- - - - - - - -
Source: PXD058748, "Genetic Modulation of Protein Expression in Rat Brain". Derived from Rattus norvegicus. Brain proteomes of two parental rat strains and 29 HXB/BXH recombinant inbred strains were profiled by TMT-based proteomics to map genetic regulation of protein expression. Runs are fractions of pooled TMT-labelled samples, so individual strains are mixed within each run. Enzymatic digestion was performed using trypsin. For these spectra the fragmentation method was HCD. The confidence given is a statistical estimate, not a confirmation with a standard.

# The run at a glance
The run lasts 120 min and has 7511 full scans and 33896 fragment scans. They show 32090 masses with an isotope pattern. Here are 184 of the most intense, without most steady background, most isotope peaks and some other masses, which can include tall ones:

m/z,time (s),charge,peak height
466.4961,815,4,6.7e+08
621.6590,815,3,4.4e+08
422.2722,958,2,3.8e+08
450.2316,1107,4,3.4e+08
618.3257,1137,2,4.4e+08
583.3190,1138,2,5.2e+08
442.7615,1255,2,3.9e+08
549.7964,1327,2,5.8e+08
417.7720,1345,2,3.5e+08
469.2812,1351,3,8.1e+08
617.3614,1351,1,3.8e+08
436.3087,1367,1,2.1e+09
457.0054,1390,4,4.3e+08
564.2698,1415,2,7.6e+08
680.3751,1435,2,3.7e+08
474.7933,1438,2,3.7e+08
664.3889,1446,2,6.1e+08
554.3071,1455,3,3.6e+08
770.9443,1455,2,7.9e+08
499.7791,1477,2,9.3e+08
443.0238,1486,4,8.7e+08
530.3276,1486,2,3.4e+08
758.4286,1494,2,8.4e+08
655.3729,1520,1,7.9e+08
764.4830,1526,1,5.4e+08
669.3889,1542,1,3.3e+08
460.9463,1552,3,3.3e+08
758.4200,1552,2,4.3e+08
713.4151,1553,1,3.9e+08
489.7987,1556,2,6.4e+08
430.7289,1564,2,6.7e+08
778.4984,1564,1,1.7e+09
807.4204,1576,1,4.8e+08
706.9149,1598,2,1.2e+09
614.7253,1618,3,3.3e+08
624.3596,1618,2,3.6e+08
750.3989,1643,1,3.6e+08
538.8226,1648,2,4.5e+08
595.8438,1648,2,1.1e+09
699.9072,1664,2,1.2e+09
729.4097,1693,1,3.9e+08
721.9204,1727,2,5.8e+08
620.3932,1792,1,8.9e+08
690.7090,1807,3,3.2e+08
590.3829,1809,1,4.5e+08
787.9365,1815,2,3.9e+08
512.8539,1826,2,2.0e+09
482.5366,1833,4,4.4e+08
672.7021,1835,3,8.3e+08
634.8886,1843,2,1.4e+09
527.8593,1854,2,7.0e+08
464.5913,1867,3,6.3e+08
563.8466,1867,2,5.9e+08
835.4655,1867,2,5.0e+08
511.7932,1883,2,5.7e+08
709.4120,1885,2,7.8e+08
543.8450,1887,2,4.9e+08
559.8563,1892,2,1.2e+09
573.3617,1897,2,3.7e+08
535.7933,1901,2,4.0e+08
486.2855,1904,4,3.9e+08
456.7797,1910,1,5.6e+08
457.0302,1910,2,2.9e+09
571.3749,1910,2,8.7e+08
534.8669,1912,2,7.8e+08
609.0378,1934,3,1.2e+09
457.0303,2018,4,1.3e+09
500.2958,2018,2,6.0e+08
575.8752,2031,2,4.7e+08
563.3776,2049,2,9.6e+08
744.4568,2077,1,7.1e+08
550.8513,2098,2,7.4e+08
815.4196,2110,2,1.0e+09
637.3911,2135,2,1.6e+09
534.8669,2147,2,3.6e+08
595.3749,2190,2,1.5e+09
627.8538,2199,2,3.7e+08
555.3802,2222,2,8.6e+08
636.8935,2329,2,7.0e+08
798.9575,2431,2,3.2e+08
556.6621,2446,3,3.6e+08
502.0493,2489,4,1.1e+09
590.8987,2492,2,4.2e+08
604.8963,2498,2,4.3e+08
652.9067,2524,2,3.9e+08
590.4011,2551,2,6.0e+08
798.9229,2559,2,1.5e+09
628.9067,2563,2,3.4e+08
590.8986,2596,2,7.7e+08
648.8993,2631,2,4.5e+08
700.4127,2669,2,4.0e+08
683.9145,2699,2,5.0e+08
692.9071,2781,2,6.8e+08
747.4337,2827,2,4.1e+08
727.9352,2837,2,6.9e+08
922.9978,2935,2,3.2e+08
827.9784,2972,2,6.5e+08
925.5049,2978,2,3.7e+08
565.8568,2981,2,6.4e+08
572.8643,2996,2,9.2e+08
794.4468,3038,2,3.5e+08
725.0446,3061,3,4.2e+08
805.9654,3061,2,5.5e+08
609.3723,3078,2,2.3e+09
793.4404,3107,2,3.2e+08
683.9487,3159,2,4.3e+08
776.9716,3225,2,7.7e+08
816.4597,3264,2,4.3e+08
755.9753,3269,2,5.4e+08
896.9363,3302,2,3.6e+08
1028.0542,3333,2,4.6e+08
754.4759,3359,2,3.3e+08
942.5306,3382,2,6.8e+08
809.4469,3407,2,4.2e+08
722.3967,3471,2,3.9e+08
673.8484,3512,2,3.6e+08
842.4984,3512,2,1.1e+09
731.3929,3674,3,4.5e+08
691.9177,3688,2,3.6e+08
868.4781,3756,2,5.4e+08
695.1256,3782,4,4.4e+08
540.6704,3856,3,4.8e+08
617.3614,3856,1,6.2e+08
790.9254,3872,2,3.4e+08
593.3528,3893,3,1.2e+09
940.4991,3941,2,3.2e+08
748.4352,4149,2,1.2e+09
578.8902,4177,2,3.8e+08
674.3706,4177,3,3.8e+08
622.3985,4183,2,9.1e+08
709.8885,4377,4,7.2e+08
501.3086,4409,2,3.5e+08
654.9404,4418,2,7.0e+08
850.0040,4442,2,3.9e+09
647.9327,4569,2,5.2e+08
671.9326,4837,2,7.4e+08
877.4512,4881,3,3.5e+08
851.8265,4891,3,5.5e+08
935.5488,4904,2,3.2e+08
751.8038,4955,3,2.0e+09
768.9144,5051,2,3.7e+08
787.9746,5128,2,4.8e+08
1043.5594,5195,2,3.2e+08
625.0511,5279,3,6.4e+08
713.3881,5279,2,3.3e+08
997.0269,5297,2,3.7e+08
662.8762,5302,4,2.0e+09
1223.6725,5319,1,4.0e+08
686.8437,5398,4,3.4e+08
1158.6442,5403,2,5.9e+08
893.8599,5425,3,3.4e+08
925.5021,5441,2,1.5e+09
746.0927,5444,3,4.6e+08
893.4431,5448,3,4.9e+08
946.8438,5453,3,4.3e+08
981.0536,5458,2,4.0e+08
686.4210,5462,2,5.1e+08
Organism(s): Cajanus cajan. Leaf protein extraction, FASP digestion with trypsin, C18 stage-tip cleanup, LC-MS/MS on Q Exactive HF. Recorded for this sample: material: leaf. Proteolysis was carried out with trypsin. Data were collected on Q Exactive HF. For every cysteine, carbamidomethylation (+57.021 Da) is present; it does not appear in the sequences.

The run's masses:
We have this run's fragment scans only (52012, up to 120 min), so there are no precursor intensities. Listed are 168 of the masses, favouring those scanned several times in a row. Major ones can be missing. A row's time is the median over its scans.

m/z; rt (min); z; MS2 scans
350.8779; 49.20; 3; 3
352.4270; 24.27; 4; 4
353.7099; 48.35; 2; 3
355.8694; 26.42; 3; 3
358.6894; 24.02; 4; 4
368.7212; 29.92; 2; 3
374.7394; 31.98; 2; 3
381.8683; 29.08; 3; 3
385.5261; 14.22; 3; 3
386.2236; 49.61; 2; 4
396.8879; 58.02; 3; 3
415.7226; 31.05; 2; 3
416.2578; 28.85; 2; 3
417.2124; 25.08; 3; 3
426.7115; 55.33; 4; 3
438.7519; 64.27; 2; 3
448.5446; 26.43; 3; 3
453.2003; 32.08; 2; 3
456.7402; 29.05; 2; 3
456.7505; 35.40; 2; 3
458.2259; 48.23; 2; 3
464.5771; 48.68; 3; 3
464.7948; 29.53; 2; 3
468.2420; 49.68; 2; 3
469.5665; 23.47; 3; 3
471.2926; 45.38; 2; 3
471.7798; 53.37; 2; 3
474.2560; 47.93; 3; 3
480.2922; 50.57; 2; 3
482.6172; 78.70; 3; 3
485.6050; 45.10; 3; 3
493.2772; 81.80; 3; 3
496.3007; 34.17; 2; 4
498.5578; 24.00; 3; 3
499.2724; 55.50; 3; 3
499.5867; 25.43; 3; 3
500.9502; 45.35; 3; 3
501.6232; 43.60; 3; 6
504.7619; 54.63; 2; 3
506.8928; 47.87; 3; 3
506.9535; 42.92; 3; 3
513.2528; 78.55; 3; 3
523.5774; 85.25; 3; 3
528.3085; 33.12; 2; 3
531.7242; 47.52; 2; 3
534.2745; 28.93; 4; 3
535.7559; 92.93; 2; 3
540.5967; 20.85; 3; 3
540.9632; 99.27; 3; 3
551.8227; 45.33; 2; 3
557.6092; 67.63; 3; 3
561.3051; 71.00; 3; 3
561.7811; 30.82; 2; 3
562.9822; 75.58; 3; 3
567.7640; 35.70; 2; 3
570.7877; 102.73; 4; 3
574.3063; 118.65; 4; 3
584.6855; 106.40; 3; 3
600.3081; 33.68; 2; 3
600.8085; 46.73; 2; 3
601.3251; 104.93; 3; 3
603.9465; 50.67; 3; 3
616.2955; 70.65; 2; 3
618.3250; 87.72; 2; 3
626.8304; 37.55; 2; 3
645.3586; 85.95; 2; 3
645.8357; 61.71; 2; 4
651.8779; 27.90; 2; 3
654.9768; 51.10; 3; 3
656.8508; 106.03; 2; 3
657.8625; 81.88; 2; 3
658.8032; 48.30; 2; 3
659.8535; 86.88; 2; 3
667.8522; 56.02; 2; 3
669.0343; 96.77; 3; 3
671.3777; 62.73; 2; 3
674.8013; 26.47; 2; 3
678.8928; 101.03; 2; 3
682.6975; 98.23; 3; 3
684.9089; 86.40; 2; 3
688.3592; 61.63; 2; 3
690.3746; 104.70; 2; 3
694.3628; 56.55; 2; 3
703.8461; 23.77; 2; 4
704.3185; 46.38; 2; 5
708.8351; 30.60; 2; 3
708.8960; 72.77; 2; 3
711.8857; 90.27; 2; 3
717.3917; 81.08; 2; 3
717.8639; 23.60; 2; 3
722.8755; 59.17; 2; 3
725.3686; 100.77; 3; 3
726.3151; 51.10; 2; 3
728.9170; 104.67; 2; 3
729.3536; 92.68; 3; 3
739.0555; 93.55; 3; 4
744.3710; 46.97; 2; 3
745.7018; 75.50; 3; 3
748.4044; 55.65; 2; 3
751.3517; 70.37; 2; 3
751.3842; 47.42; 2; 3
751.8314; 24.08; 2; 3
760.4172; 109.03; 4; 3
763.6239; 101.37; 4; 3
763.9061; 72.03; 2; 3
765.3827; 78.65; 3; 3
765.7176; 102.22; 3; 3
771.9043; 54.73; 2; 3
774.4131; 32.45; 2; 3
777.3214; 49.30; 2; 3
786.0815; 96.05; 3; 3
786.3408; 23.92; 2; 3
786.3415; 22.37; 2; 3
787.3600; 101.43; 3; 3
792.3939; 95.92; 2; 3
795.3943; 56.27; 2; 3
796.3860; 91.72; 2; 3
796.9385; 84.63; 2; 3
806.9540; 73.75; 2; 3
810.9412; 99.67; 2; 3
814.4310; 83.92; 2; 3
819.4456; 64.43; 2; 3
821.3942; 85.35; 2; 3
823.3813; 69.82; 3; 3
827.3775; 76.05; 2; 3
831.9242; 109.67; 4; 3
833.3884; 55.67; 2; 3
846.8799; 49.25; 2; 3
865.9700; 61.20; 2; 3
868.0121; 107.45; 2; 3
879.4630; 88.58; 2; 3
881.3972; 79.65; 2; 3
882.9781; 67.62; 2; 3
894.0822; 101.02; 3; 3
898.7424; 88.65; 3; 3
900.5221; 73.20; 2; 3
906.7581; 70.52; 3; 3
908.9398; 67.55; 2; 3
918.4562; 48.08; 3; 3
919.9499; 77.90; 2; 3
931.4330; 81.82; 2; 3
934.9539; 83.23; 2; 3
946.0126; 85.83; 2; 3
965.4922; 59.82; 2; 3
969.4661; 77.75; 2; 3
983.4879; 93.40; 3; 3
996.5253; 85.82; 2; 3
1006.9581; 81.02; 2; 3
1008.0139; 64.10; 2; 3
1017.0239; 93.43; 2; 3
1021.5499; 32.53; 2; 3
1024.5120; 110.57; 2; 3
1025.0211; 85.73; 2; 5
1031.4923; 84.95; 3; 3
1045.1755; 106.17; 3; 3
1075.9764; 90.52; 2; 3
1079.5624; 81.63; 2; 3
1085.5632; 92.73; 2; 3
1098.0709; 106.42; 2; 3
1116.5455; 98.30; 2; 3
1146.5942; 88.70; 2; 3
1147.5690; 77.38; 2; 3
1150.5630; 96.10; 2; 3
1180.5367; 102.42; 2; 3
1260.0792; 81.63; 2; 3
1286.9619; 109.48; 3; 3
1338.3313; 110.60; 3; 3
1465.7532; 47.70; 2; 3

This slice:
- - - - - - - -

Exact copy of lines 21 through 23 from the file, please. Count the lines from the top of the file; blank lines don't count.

664.3889,1446,2,6.1e+08
554.3071,1455,3,3.6e+08
770.9443,1455,2,7.9e+08